Pandora Subpoenaed In Federal Investigation Into Smartphone Apps

Before you read the story below, if you receive a subpoena to appear in court to testify, usually from an attorney, DO NOT ignore it. Ignoring it could mean you are found in contempt of court which means the court can and will issue a bench warrant for your arrest subsequently leading to your arrest and jail time. Needless to say, you don’t need that drama. You have better things to do with your time.

So, if you receive a subpoena, call the law firm indicated on the subpoena or the party issuing the subpoena and get more information on the testimony they will be looking to elicit from you. If you are a very busy professional, find out if they will be willing to place you “on call.” This means when the parties are finally ready for your testimony, they can call you and you can appear immediately. This saves you time rather than you spending your day waiting around the court house, unless of course you’d like to.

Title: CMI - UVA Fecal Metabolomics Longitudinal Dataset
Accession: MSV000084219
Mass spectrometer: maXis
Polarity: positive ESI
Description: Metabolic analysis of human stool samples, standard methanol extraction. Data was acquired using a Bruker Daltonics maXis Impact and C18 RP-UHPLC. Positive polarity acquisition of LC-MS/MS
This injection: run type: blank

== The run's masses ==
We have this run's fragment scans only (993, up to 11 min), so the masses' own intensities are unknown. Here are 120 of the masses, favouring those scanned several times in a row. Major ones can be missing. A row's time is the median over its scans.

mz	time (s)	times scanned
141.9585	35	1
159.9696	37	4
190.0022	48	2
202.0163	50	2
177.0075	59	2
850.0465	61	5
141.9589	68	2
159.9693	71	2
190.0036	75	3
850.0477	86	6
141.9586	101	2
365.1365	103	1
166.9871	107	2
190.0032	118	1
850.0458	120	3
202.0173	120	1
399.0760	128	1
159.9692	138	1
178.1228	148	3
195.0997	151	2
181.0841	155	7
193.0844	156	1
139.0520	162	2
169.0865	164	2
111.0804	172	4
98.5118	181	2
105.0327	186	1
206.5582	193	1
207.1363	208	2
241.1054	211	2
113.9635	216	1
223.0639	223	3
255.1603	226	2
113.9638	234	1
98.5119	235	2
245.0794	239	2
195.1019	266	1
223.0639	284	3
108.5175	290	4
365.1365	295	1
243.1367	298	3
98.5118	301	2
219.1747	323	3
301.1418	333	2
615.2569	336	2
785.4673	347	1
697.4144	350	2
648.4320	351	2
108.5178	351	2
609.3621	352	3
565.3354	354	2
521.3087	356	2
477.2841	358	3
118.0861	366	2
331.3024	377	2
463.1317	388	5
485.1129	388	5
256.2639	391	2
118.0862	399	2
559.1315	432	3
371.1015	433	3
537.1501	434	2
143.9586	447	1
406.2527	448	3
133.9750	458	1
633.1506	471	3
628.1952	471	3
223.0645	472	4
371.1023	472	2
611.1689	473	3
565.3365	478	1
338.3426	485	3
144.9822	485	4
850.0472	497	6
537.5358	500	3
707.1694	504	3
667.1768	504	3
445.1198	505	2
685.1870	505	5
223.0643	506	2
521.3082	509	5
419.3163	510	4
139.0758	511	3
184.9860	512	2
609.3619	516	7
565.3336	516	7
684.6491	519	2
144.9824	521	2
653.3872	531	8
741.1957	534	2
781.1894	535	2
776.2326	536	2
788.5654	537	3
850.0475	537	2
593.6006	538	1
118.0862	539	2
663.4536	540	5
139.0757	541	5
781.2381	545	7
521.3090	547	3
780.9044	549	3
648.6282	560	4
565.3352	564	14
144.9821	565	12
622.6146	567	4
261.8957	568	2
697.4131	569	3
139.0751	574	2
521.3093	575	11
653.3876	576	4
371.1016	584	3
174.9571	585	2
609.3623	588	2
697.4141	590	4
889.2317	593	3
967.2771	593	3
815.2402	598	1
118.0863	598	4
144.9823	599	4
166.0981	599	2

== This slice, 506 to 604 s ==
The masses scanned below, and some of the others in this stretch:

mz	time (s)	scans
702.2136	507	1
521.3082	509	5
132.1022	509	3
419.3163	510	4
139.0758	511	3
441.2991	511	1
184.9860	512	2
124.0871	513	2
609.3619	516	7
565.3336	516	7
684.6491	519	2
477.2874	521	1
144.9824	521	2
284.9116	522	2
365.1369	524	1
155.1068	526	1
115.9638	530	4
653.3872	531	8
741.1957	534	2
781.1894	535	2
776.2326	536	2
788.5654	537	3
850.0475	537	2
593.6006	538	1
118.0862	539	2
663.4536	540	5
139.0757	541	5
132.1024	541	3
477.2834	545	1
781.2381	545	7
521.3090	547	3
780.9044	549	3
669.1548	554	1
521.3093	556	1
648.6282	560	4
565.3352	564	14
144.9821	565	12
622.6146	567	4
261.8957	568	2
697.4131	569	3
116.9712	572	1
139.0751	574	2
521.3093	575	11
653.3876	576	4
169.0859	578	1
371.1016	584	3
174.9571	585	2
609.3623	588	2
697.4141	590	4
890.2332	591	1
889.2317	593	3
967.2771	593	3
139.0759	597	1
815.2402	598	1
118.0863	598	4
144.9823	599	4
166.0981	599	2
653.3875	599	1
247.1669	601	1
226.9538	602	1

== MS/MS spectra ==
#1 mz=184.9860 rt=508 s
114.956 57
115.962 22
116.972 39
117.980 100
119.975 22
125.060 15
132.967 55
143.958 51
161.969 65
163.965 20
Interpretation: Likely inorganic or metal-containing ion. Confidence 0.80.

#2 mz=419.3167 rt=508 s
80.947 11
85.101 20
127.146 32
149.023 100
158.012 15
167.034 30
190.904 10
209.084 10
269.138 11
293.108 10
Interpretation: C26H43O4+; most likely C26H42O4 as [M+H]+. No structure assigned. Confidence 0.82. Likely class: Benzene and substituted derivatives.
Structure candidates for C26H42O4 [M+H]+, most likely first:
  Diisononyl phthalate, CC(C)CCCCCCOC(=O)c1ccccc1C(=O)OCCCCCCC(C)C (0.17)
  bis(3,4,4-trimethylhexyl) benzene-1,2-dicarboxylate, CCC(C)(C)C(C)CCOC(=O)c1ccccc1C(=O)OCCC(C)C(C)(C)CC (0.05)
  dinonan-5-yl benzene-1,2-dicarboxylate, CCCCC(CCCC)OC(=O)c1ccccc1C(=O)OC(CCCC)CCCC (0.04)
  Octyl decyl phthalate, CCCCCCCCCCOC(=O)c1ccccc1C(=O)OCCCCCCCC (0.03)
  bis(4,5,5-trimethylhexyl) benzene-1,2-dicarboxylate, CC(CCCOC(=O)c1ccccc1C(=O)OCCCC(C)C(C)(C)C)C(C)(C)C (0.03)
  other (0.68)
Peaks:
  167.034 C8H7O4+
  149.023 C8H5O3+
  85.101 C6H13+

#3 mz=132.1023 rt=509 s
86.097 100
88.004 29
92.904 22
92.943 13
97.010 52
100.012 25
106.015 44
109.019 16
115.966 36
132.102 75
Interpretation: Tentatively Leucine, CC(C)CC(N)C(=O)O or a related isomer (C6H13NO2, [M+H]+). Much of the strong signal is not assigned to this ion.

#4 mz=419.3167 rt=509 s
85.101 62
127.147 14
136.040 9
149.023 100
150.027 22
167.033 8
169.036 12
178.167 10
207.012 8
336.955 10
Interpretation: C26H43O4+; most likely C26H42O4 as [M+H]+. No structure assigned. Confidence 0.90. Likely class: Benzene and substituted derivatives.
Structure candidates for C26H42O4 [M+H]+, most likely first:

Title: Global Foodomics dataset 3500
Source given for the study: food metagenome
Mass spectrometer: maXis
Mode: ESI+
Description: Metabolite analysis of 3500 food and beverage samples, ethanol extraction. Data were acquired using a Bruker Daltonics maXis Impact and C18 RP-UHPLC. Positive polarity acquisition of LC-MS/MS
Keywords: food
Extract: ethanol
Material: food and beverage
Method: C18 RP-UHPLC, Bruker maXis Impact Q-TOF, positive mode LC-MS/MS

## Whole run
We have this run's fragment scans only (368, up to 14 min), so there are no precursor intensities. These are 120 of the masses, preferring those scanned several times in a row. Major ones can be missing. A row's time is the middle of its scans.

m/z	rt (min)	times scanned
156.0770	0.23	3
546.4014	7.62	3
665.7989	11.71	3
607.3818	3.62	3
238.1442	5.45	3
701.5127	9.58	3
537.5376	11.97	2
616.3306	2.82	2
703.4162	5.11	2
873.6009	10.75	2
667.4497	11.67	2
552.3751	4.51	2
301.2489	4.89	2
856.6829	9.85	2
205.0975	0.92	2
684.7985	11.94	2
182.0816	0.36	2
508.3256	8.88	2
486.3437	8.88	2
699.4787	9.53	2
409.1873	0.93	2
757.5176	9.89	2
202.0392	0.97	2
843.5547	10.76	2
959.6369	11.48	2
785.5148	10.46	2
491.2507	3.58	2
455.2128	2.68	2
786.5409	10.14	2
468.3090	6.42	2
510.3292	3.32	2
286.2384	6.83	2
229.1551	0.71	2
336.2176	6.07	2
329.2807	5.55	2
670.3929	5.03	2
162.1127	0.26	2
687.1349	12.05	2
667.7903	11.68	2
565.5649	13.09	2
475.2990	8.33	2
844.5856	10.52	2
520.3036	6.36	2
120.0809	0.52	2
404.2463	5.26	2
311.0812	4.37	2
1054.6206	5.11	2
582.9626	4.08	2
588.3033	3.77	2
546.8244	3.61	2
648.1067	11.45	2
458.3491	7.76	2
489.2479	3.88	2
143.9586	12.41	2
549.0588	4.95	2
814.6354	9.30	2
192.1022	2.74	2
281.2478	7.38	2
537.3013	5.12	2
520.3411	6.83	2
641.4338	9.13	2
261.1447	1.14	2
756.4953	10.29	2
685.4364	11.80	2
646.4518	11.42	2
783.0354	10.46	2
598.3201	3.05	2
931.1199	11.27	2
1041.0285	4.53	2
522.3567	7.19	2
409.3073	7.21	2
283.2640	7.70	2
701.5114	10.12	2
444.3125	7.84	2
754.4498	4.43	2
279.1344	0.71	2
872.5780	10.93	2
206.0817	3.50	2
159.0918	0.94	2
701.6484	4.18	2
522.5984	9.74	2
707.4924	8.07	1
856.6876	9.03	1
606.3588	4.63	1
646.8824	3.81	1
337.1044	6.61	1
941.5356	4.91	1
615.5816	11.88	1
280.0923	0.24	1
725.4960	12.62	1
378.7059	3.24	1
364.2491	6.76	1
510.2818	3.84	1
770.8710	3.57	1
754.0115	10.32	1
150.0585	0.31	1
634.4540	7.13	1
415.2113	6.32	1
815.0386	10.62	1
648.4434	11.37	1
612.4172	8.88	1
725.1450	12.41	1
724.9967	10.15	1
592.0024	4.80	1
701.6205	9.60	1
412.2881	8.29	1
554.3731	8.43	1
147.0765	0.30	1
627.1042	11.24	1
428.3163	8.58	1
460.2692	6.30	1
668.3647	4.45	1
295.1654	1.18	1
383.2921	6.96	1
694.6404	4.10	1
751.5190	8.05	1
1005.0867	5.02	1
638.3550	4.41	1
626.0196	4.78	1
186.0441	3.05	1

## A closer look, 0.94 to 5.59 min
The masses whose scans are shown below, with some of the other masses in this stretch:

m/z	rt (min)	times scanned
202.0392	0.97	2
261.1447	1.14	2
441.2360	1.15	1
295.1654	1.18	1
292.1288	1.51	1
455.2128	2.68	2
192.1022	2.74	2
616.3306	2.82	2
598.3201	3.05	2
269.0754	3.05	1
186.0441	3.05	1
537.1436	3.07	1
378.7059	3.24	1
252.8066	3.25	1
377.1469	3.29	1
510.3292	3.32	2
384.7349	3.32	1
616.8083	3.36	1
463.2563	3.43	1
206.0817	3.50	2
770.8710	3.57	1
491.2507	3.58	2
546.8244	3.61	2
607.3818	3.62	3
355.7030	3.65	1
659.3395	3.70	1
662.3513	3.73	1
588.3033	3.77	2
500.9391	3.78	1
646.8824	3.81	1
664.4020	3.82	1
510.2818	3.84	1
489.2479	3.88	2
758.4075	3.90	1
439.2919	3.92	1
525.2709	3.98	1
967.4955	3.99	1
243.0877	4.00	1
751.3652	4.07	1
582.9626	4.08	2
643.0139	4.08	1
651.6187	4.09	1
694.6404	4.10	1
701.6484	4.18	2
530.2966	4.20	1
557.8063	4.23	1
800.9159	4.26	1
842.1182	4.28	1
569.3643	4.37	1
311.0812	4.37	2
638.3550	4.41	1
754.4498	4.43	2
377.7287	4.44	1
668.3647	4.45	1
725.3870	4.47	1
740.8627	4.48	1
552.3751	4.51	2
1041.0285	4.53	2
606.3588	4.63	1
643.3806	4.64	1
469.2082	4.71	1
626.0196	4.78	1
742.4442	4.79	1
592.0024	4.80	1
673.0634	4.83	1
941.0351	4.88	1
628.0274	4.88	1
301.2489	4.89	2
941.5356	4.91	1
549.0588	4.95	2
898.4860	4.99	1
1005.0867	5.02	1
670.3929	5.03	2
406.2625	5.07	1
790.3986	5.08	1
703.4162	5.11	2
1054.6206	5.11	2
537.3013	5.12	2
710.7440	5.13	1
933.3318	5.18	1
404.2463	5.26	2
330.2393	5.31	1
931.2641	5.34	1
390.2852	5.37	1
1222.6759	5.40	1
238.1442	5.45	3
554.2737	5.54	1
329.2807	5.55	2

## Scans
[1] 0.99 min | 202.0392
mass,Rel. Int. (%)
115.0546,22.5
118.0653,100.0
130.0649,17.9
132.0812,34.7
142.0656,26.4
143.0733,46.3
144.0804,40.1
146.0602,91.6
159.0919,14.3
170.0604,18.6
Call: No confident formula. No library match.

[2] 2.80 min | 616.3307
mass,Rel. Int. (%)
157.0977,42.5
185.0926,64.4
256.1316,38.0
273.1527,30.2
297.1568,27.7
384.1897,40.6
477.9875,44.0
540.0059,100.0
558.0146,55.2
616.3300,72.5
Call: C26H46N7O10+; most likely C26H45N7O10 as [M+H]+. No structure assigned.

There are two types of subpoenas to be aware of:

1. Subpeona requiring you to appear to testify in court; and
2. Subpeona requiring you to produce documents.

Both must be complied with.
“Pandora has been served a subpoena related to a federal investigation into personal information shared by smartphone apps “that run on the Apple and Android mobile platforms,” according to an update to the SEC filing that announced the company’s plans for an IPO.

Pandora said the government has informed the company it is “not a specific target in the investigation.” The company believes other subpoenas “were issued on an industry-wide basis to the publishers of numerous other smartphone applications.”

The investigation is most likely the result of a December 2010 Wall Street Journal article that showed what user data is shared by a wide range of popular smartphone apps. Other apps investigated for the article include Facebook, Foursquare, the New York Times, Shazam and Groupon.

Of the 101 apps the Journal investigated, 56 were found to transmit the user’s phone ID without the user’s consent while 47 were found to transmit the phone’s location and five sent age, gender and other personal details. The Journal found that Pandora’s apps for iPhone and Android shared age, gender, location and phone ID information with third parties. . .” Full story on